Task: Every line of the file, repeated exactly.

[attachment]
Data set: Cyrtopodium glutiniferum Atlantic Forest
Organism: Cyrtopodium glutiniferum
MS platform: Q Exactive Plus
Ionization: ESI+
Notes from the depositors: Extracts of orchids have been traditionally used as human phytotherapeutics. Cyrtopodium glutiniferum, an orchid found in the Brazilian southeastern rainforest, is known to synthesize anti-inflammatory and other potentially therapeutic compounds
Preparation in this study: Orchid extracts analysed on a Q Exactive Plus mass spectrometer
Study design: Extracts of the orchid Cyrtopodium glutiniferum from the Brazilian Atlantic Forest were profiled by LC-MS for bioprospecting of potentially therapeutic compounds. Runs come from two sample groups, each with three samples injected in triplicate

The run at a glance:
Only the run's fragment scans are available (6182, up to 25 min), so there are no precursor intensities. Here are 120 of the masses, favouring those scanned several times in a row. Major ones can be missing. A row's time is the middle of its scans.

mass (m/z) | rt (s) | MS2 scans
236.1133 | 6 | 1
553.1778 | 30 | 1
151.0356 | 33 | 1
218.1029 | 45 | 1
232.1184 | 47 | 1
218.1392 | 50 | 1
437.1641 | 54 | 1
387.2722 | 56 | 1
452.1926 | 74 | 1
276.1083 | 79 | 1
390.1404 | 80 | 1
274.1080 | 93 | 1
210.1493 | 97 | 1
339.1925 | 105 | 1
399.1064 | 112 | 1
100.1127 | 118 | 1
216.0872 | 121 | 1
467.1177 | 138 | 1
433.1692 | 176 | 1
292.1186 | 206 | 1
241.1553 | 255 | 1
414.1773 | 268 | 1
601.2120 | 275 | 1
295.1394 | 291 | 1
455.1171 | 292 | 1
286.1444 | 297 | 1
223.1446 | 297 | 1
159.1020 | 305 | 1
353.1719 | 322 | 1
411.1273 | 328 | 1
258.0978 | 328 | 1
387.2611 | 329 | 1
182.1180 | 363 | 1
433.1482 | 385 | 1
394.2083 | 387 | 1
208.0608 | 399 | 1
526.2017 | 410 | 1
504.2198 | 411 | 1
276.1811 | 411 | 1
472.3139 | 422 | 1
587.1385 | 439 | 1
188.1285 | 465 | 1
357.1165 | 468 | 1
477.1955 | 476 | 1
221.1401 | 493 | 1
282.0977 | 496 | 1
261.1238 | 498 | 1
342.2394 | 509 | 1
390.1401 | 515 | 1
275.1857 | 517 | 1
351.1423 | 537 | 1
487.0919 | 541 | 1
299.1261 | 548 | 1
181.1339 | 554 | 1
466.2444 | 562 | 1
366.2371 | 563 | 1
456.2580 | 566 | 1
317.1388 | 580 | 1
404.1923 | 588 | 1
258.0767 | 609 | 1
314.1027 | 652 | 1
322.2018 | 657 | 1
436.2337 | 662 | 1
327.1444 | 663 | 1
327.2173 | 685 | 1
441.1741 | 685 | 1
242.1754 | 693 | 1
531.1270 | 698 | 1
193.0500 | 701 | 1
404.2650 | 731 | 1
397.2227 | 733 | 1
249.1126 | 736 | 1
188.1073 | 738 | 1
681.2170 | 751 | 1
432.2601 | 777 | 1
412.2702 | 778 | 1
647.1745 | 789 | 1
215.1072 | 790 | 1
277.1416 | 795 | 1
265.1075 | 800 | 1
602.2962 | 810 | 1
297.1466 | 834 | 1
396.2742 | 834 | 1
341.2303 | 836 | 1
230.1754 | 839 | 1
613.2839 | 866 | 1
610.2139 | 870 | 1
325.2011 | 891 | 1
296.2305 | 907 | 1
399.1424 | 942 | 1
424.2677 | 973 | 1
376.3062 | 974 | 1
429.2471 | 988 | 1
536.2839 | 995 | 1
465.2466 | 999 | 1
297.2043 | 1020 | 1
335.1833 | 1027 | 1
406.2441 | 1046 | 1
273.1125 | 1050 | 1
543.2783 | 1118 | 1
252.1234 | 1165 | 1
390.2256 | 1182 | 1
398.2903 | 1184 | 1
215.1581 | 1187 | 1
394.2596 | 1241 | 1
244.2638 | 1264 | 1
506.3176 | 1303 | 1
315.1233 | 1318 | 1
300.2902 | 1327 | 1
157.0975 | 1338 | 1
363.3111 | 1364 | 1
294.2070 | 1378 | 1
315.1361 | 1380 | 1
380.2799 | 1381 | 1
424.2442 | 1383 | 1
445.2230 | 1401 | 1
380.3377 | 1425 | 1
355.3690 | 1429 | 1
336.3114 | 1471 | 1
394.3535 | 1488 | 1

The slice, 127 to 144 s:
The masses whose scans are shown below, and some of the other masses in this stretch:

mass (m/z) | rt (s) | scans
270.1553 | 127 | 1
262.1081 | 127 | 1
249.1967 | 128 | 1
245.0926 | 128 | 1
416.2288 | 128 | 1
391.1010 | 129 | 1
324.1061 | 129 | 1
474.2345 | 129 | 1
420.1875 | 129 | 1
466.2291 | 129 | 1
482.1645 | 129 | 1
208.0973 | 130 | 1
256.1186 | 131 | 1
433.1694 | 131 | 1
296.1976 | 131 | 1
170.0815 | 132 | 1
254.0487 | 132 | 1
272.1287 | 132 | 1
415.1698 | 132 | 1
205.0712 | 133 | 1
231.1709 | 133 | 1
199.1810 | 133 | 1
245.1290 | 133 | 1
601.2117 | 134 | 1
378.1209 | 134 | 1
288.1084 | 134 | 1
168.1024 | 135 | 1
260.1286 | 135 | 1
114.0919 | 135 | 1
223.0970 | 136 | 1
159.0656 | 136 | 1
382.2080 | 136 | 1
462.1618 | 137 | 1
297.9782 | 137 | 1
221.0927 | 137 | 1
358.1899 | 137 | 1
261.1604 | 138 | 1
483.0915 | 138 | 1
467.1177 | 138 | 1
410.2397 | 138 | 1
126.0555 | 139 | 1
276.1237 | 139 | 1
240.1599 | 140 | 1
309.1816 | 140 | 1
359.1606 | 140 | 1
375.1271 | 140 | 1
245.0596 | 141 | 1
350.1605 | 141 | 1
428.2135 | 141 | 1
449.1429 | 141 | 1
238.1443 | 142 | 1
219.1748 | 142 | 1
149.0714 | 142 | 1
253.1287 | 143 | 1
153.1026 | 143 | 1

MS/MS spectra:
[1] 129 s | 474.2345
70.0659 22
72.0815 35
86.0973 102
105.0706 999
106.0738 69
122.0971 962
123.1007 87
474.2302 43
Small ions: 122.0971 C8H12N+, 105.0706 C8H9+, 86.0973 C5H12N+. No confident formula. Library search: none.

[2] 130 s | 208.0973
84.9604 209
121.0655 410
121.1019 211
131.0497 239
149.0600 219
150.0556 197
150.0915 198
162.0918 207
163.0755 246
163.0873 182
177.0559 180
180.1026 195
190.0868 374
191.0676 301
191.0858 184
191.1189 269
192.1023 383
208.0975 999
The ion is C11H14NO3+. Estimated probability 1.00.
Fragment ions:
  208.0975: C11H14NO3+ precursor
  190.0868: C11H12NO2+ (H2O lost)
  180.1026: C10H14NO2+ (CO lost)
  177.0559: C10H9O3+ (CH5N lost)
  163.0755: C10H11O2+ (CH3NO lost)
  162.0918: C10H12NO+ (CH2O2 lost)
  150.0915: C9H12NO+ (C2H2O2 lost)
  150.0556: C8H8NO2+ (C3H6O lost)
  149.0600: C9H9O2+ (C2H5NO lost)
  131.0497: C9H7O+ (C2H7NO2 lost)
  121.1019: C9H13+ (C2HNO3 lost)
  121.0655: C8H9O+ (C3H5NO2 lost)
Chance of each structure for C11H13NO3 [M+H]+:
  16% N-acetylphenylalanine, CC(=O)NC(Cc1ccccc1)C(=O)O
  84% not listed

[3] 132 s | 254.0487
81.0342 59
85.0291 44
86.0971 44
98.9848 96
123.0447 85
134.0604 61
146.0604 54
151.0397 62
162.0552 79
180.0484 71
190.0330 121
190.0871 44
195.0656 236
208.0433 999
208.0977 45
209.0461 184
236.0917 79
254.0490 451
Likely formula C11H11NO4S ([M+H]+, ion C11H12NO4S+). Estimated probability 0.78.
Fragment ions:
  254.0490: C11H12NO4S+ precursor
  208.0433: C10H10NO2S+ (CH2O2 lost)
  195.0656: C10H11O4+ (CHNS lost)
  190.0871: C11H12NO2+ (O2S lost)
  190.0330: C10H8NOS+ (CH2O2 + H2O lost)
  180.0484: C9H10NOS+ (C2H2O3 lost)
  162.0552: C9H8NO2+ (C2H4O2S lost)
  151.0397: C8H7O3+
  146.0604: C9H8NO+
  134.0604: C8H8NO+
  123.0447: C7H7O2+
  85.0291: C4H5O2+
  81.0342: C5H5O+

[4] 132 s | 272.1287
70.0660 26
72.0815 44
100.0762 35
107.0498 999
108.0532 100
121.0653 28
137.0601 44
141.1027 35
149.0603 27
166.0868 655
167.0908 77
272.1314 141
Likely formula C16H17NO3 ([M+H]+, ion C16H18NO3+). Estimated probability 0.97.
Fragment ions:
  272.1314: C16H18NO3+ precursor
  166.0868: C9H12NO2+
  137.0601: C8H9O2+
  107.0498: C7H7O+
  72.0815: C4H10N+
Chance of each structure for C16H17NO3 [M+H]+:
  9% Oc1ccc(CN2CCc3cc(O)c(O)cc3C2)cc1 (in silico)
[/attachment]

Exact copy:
Data set: Cyrtopodium glutiniferum Atlantic Forest
Organism: Cyrtopodium glutiniferum
MS platform: Q Exactive Plus
Ionization: ESI+
Notes from the depositors: Extracts of orchids have been traditionally used as human phytotherapeutics. Cyrtopodium glutiniferum, an orchid found in the Brazilian southeastern rainforest, is known to synthesize anti-inflammatory and other potentially therapeutic compounds
Preparation in this study: Orchid extracts analysed on a Q Exactive Plus mass spectrometer
Study design: Extracts of the orchid Cyrtopodium glutiniferum from the Brazilian Atlantic Forest were profiled by LC-MS for bioprospecting of potentially therapeutic compounds. Runs come from two sample groups, each with three samples injected in triplicate

The run at a glance:
Only the run's fragment scans are available (6182, up to 25 min), so there are no precursor intensities. Here are 120 of the masses, favouring those scanned several times in a row. Major ones can be missing. A row's time is the middle of its scans.

mass (m/z) | rt (s) | MS2 scans
236.1133 | 6 | 1
553.1778 | 30 | 1
151.0356 | 33 | 1
218.1029 | 45 | 1
232.1184 | 47 | 1
218.1392 | 50 | 1
437.1641 | 54 | 1
387.2722 | 56 | 1
452.1926 | 74 | 1
276.1083 | 79 | 1
390.1404 | 80 | 1
274.1080 | 93 | 1
210.1493 | 97 | 1
339.1925 | 105 | 1
399.1064 | 112 | 1
100.1127 | 118 | 1
216.0872 | 121 | 1
467.1177 | 138 | 1
433.1692 | 176 | 1
292.1186 | 206 | 1
241.1553 | 255 | 1
414.1773 | 268 | 1
601.2120 | 275 | 1
295.1394 | 291 | 1
455.1171 | 292 | 1
286.1444 | 297 | 1
223.1446 | 297 | 1
159.1020 | 305 | 1
353.1719 | 322 | 1
411.1273 | 328 | 1
258.0978 | 328 | 1
387.2611 | 329 | 1
182.1180 | 363 | 1
433.1482 | 385 | 1
394.2083 | 387 | 1
208.0608 | 399 | 1
526.2017 | 410 | 1
504.2198 | 411 | 1
276.1811 | 411 | 1
472.3139 | 422 | 1
587.1385 | 439 | 1
188.1285 | 465 | 1
357.1165 | 468 | 1
477.1955 | 476 | 1
221.1401 | 493 | 1
282.0977 | 496 | 1
261.1238 | 498 | 1
342.2394 | 509 | 1
390.1401 | 515 | 1
275.1857 | 517 | 1
351.1423 | 537 | 1
487.0919 | 541 | 1
299.1261 | 548 | 1
181.1339 | 554 | 1
466.2444 | 562 | 1
366.2371 | 563 | 1
456.2580 | 566 | 1
317.1388 | 580 | 1
404.1923 | 588 | 1
258.0767 | 609 | 1
314.1027 | 652 | 1
322.2018 | 657 | 1
436.2337 | 662 | 1
327.1444 | 663 | 1
327.2173 | 685 | 1
441.1741 | 685 | 1
242.1754 | 693 | 1
531.1270 | 698 | 1
193.0500 | 701 | 1
404.2650 | 731 | 1
397.2227 | 733 | 1
249.1126 | 736 | 1
188.1073 | 738 | 1
681.2170 | 751 | 1
432.2601 | 777 | 1
412.2702 | 778 | 1
647.1745 | 789 | 1
215.1072 | 790 | 1
277.1416 | 795 | 1
265.1075 | 800 | 1
602.2962 | 810 | 1
297.1466 | 834 | 1
396.2742 | 834 | 1
341.2303 | 836 | 1
230.1754 | 839 | 1
613.2839 | 866 | 1
610.2139 | 870 | 1
325.2011 | 891 | 1
296.2305 | 907 | 1
399.1424 | 942 | 1
424.2677 | 973 | 1
376.3062 | 974 | 1
429.2471 | 988 | 1
536.2839 | 995 | 1
465.2466 | 999 | 1
297.2043 | 1020 | 1
335.1833 | 1027 | 1
406.2441 | 1046 | 1
273.1125 | 1050 | 1
543.2783 | 1118 | 1
252.1234 | 1165 | 1
390.2256 | 1182 | 1
398.2903 | 1184 | 1
215.1581 | 1187 | 1
394.2596 | 1241 | 1
244.2638 | 1264 | 1
506.3176 | 1303 | 1
315.1233 | 1318 | 1
300.2902 | 1327 | 1
157.0975 | 1338 | 1
363.3111 | 1364 | 1
294.2070 | 1378 | 1
315.1361 | 1380 | 1
380.2799 | 1381 | 1
424.2442 | 1383 | 1
445.2230 | 1401 | 1
380.3377 | 1425 | 1
355.3690 | 1429 | 1
336.3114 | 1471 | 1
394.3535 | 1488 | 1

The slice, 127 to 144 s:
The masses whose scans are shown below, and some of the other masses in this stretch:

mass (m/z) | rt (s) | scans
270.1553 | 127 | 1
262.1081 | 127 | 1
249.1967 | 128 | 1
245.0926 | 128 | 1
416.2288 | 128 | 1
391.1010 | 129 | 1
324.1061 | 129 | 1
474.2345 | 129 | 1
420.1875 | 129 | 1
466.2291 | 129 | 1
482.1645 | 129 | 1
208.0973 | 130 | 1
256.1186 | 131 | 1
433.1694 | 131 | 1
296.1976 | 131 | 1
170.0815 | 132 | 1
254.0487 | 132 | 1
272.1287 | 132 | 1
415.1698 | 132 | 1
205.0712 | 133 | 1
231.1709 | 133 | 1
199.1810 | 133 | 1
245.1290 | 133 | 1
601.2117 | 134 | 1
378.1209 | 134 | 1
288.1084 | 134 | 1
168.1024 | 135 | 1
260.1286 | 135 | 1
114.0919 | 135 | 1
223.0970 | 136 | 1
159.0656 | 136 | 1
382.2080 | 136 | 1
462.1618 | 137 | 1
297.9782 | 137 | 1
221.0927 | 137 | 1
358.1899 | 137 | 1
261.1604 | 138 | 1
483.0915 | 138 | 1
467.1177 | 138 | 1
410.2397 | 138 | 1
126.0555 | 139 | 1
276.1237 | 139 | 1
240.1599 | 140 | 1
309.1816 | 140 | 1
359.1606 | 140 | 1
375.1271 | 140 | 1
245.0596 | 141 | 1
350.1605 | 141 | 1
428.2135 | 141 | 1
449.1429 | 141 | 1
238.1443 | 142 | 1
219.1748 | 142 | 1
149.0714 | 142 | 1
253.1287 | 143 | 1
153.1026 | 143 | 1

MS/MS spectra:
[1] 129 s | 474.2345
70.0659 22
72.0815 35
86.0973 102
105.0706 999
106.0738 69
122.0971 962
123.1007 87
474.2302 43
Small ions: 122.0971 C8H12N+, 105.0706 C8H9+, 86.0973 C5H12N+. No confident formula. Library search: none.

[2] 130 s | 208.0973
84.9604 209
121.0655 410
121.1019 211
131.0497 239
149.0600 219
150.0556 197
150.0915 198
162.0918 207
163.0755 246
163.0873 182
177.0559 180
180.1026 195
190.0868 374
191.0676 301
191.0858 184
191.1189 269
192.1023 383
208.0975 999
The ion is C11H14NO3+. Estimated probability 1.00.
Fragment ions:
  208.0975: C11H14NO3+ precursor
  190.0868: C11H12NO2+ (H2O lost)
  180.1026: C10H14NO2+ (CO lost)
  177.0559: C10H9O3+ (CH5N lost)
  163.0755: C10H11O2+ (CH3NO lost)
  162.0918: C10H12NO+ (CH2O2 lost)
  150.0915: C9H12NO+ (C2H2O2 lost)
  150.0556: C8H8NO2+ (C3H6O lost)
  149.0600: C9H9O2+ (C2H5NO lost)
  131.0497: C9H7O+ (C2H7NO2 lost)
  121.1019: C9H13+ (C2HNO3 lost)
  121.0655: C8H9O+ (C3H5NO2 lost)
Chance of each structure for C11H13NO3 [M+H]+:
  16% N-acetylphenylalanine, CC(=O)NC(Cc1ccccc1)C(=O)O
  84% not listed

[3] 132 s | 254.0487
81.0342 59
85.0291 44
86.0971 44
98.9848 96
123.0447 85
134.0604 61
146.0604 54
151.0397 62
162.0552 79
180.0484 71
190.0330 121
190.0871 44
195.0656 236
208.0433 999
208.0977 45
209.0461 184
236.0917 79
254.0490 451
Likely formula C11H11NO4S ([M+H]+, ion C11H12NO4S+). Estimated probability 0.78.
Fragment ions:
  254.0490: C11H12NO4S+ precursor
  208.0433: C10H10NO2S+ (CH2O2 lost)
  195.0656: C10H11O4+ (CHNS lost)
  190.0871: C11H12NO2+ (O2S lost)
  190.0330: C10H8NOS+ (CH2O2 + H2O lost)
  180.0484: C9H10NOS+ (C2H2O3 lost)
  162.0552: C9H8NO2+ (C2H4O2S lost)
  151.0397: C8H7O3+
  146.0604: C9H8NO+
  134.0604: C8H8NO+
  123.0447: C7H7O2+
  85.0291: C4H5O2+
  81.0342: C5H5O+

[4] 132 s | 272.1287
70.0660 26
72.0815 44
100.0762 35
107.0498 999
108.0532 100
121.0653 28
137.0601 44
141.1027 35
149.0603 27
166.0868 655
167.0908 77
272.1314 141
Likely formula C16H17NO3 ([M+H]+, ion C16H18NO3+). Estimated probability 0.97.
Fragment ions:
  272.1314: C16H18NO3+ precursor
  166.0868: C9H12NO2+
  137.0601: C8H9O2+
  107.0498: C7H7O+
  72.0815: C4H10N+
Chance of each structure for C16H17NO3 [M+H]+:
  9% Oc1ccc(CN2CCc3cc(O)c(O)cc3C2)cc1 (in silico)